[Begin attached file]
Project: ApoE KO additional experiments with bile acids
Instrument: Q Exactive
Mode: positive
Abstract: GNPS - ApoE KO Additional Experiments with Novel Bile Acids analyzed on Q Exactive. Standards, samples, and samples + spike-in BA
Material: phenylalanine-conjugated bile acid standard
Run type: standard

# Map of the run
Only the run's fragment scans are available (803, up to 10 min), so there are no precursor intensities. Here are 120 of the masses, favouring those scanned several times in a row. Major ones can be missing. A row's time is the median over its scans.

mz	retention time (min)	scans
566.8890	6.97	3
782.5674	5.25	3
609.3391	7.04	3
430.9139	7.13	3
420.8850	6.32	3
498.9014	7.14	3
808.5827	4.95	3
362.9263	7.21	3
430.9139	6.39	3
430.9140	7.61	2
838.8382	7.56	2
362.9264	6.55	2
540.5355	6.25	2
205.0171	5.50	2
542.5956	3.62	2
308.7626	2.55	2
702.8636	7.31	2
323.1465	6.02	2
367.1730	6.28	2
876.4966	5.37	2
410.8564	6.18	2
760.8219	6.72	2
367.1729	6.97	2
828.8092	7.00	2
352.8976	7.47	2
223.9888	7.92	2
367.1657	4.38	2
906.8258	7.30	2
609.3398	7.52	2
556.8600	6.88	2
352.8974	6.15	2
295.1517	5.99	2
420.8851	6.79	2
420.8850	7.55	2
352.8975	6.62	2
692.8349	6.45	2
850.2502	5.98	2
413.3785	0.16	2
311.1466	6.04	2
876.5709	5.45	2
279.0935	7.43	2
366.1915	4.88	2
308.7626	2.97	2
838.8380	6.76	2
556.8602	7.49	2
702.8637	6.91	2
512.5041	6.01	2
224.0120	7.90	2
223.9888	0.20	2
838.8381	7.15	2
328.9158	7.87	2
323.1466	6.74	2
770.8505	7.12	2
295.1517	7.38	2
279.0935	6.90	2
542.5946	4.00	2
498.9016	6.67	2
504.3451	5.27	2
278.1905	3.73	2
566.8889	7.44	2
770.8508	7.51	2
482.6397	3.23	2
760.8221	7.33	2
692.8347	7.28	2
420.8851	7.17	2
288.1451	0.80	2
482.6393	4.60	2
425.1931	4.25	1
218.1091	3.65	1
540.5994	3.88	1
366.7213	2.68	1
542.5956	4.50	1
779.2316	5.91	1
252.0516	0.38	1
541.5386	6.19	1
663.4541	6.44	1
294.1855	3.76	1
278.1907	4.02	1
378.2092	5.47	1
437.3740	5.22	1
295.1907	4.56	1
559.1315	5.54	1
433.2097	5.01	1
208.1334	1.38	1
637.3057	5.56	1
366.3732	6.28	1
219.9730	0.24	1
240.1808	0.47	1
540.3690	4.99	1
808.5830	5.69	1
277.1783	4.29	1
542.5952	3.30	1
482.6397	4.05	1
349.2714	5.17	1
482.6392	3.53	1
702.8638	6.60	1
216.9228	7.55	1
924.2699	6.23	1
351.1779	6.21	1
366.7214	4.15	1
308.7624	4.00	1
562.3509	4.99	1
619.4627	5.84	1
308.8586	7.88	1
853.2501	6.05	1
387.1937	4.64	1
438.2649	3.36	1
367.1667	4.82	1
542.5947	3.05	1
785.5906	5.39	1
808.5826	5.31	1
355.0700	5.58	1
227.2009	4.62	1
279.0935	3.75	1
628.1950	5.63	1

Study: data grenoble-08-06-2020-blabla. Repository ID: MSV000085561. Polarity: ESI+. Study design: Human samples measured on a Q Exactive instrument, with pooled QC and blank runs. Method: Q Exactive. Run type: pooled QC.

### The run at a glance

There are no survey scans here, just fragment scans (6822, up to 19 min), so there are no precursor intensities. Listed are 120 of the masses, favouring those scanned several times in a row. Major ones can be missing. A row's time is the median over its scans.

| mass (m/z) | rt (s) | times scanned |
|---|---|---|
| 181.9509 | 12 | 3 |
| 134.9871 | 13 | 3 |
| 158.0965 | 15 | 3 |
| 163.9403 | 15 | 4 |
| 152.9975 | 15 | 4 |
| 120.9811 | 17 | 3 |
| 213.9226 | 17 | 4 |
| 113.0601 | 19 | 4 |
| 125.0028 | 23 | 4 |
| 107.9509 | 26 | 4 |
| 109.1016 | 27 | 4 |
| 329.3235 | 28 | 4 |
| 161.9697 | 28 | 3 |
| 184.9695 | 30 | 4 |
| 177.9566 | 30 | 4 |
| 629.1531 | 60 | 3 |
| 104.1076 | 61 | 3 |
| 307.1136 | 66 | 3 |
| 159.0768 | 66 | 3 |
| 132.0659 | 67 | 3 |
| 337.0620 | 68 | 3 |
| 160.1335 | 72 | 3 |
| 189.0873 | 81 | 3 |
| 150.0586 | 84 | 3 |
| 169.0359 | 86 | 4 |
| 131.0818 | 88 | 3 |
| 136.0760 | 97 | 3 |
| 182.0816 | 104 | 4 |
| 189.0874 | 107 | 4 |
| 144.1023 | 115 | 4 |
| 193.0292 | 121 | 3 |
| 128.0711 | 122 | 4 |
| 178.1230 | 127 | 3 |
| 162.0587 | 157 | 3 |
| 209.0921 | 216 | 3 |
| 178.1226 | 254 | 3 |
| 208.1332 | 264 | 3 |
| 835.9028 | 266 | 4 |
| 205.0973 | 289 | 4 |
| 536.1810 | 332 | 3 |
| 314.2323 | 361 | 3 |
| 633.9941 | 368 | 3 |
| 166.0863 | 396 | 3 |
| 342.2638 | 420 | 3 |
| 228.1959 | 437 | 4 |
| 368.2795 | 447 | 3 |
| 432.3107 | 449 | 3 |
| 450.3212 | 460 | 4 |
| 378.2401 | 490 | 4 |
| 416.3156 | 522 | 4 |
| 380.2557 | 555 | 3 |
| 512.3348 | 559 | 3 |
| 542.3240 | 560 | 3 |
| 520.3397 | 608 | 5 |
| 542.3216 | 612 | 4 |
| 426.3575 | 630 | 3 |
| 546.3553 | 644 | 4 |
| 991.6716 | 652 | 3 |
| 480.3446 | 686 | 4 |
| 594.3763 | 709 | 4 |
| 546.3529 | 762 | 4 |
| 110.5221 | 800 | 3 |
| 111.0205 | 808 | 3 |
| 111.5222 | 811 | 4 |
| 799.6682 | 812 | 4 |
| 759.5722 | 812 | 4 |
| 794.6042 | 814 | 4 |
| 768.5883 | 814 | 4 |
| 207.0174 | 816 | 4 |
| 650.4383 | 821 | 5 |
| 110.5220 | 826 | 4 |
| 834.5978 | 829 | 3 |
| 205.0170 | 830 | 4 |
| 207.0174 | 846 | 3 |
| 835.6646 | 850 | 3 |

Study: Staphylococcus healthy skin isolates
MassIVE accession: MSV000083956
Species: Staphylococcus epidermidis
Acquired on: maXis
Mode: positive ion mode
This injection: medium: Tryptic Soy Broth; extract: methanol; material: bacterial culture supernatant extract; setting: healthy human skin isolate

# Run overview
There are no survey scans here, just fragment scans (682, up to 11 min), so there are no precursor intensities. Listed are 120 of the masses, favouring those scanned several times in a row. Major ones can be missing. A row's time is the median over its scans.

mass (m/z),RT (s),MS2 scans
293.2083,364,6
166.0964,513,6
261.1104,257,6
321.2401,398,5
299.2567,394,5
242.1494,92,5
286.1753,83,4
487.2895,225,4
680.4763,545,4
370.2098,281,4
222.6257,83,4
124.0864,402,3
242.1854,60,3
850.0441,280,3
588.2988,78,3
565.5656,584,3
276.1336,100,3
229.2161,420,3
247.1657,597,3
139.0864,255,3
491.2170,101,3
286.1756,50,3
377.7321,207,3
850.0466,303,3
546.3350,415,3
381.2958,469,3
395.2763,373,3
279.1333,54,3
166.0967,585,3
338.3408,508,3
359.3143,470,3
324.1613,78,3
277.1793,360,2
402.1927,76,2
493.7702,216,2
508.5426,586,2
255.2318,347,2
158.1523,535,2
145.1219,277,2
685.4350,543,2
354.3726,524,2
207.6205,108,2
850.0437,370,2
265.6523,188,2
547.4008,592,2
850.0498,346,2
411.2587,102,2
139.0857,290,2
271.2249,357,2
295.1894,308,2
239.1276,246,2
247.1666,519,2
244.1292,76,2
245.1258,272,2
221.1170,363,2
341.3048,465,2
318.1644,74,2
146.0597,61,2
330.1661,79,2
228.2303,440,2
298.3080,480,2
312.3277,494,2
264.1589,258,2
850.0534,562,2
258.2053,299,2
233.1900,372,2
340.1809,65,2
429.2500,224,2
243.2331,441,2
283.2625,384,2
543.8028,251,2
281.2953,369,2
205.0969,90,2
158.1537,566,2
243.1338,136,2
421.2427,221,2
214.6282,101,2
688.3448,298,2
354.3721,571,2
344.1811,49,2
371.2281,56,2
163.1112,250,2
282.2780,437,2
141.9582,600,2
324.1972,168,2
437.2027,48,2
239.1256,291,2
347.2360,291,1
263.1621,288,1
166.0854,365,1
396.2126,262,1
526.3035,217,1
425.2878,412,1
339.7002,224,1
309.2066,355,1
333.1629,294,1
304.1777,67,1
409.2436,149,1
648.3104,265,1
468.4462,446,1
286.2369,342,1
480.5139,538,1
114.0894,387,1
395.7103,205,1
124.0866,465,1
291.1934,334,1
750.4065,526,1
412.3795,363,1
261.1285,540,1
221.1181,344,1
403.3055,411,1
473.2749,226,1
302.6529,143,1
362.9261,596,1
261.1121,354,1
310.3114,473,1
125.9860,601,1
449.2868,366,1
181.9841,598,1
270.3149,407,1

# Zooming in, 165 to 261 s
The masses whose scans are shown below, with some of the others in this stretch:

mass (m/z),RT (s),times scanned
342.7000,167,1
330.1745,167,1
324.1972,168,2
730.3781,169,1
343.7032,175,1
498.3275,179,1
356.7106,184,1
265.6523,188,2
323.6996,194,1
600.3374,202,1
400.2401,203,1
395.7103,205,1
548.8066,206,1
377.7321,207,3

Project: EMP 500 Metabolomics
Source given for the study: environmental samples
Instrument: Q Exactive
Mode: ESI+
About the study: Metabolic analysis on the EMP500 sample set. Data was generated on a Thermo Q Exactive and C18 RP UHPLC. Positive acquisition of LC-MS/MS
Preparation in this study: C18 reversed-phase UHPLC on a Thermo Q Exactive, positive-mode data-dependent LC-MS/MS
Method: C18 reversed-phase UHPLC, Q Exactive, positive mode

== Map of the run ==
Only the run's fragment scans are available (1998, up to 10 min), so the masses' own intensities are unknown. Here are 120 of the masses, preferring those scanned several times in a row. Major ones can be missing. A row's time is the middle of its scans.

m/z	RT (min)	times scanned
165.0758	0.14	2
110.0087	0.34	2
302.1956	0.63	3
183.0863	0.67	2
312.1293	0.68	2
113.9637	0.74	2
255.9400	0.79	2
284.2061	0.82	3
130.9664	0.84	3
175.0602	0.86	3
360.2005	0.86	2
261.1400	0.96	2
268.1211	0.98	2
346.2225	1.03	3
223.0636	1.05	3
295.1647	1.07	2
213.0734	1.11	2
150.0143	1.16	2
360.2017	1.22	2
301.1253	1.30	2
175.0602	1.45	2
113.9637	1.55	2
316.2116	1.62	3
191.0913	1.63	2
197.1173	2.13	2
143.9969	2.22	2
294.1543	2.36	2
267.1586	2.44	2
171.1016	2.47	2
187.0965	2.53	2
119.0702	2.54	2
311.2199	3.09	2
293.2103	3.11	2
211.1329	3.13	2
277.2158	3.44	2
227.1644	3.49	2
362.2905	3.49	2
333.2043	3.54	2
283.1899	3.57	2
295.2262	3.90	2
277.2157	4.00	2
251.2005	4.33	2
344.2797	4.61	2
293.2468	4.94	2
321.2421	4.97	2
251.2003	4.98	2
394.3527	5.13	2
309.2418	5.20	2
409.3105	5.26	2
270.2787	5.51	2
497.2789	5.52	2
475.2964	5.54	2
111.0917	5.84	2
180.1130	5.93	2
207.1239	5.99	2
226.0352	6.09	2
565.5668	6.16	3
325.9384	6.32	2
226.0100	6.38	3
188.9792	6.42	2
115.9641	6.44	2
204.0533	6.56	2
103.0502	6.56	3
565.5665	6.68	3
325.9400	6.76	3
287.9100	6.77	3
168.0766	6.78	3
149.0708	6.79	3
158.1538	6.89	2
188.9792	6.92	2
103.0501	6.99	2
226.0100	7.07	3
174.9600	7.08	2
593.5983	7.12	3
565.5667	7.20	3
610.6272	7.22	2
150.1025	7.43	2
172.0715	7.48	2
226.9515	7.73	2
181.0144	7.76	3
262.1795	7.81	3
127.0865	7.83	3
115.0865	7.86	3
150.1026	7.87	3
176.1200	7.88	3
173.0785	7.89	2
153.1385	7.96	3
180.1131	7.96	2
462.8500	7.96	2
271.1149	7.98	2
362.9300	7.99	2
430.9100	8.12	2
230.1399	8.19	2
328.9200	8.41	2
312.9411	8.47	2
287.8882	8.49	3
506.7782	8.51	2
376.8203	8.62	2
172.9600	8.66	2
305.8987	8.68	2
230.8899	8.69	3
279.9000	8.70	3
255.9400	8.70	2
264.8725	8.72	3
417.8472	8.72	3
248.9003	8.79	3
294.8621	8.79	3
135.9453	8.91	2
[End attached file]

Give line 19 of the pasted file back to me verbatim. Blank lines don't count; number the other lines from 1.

430.9140	7.61	2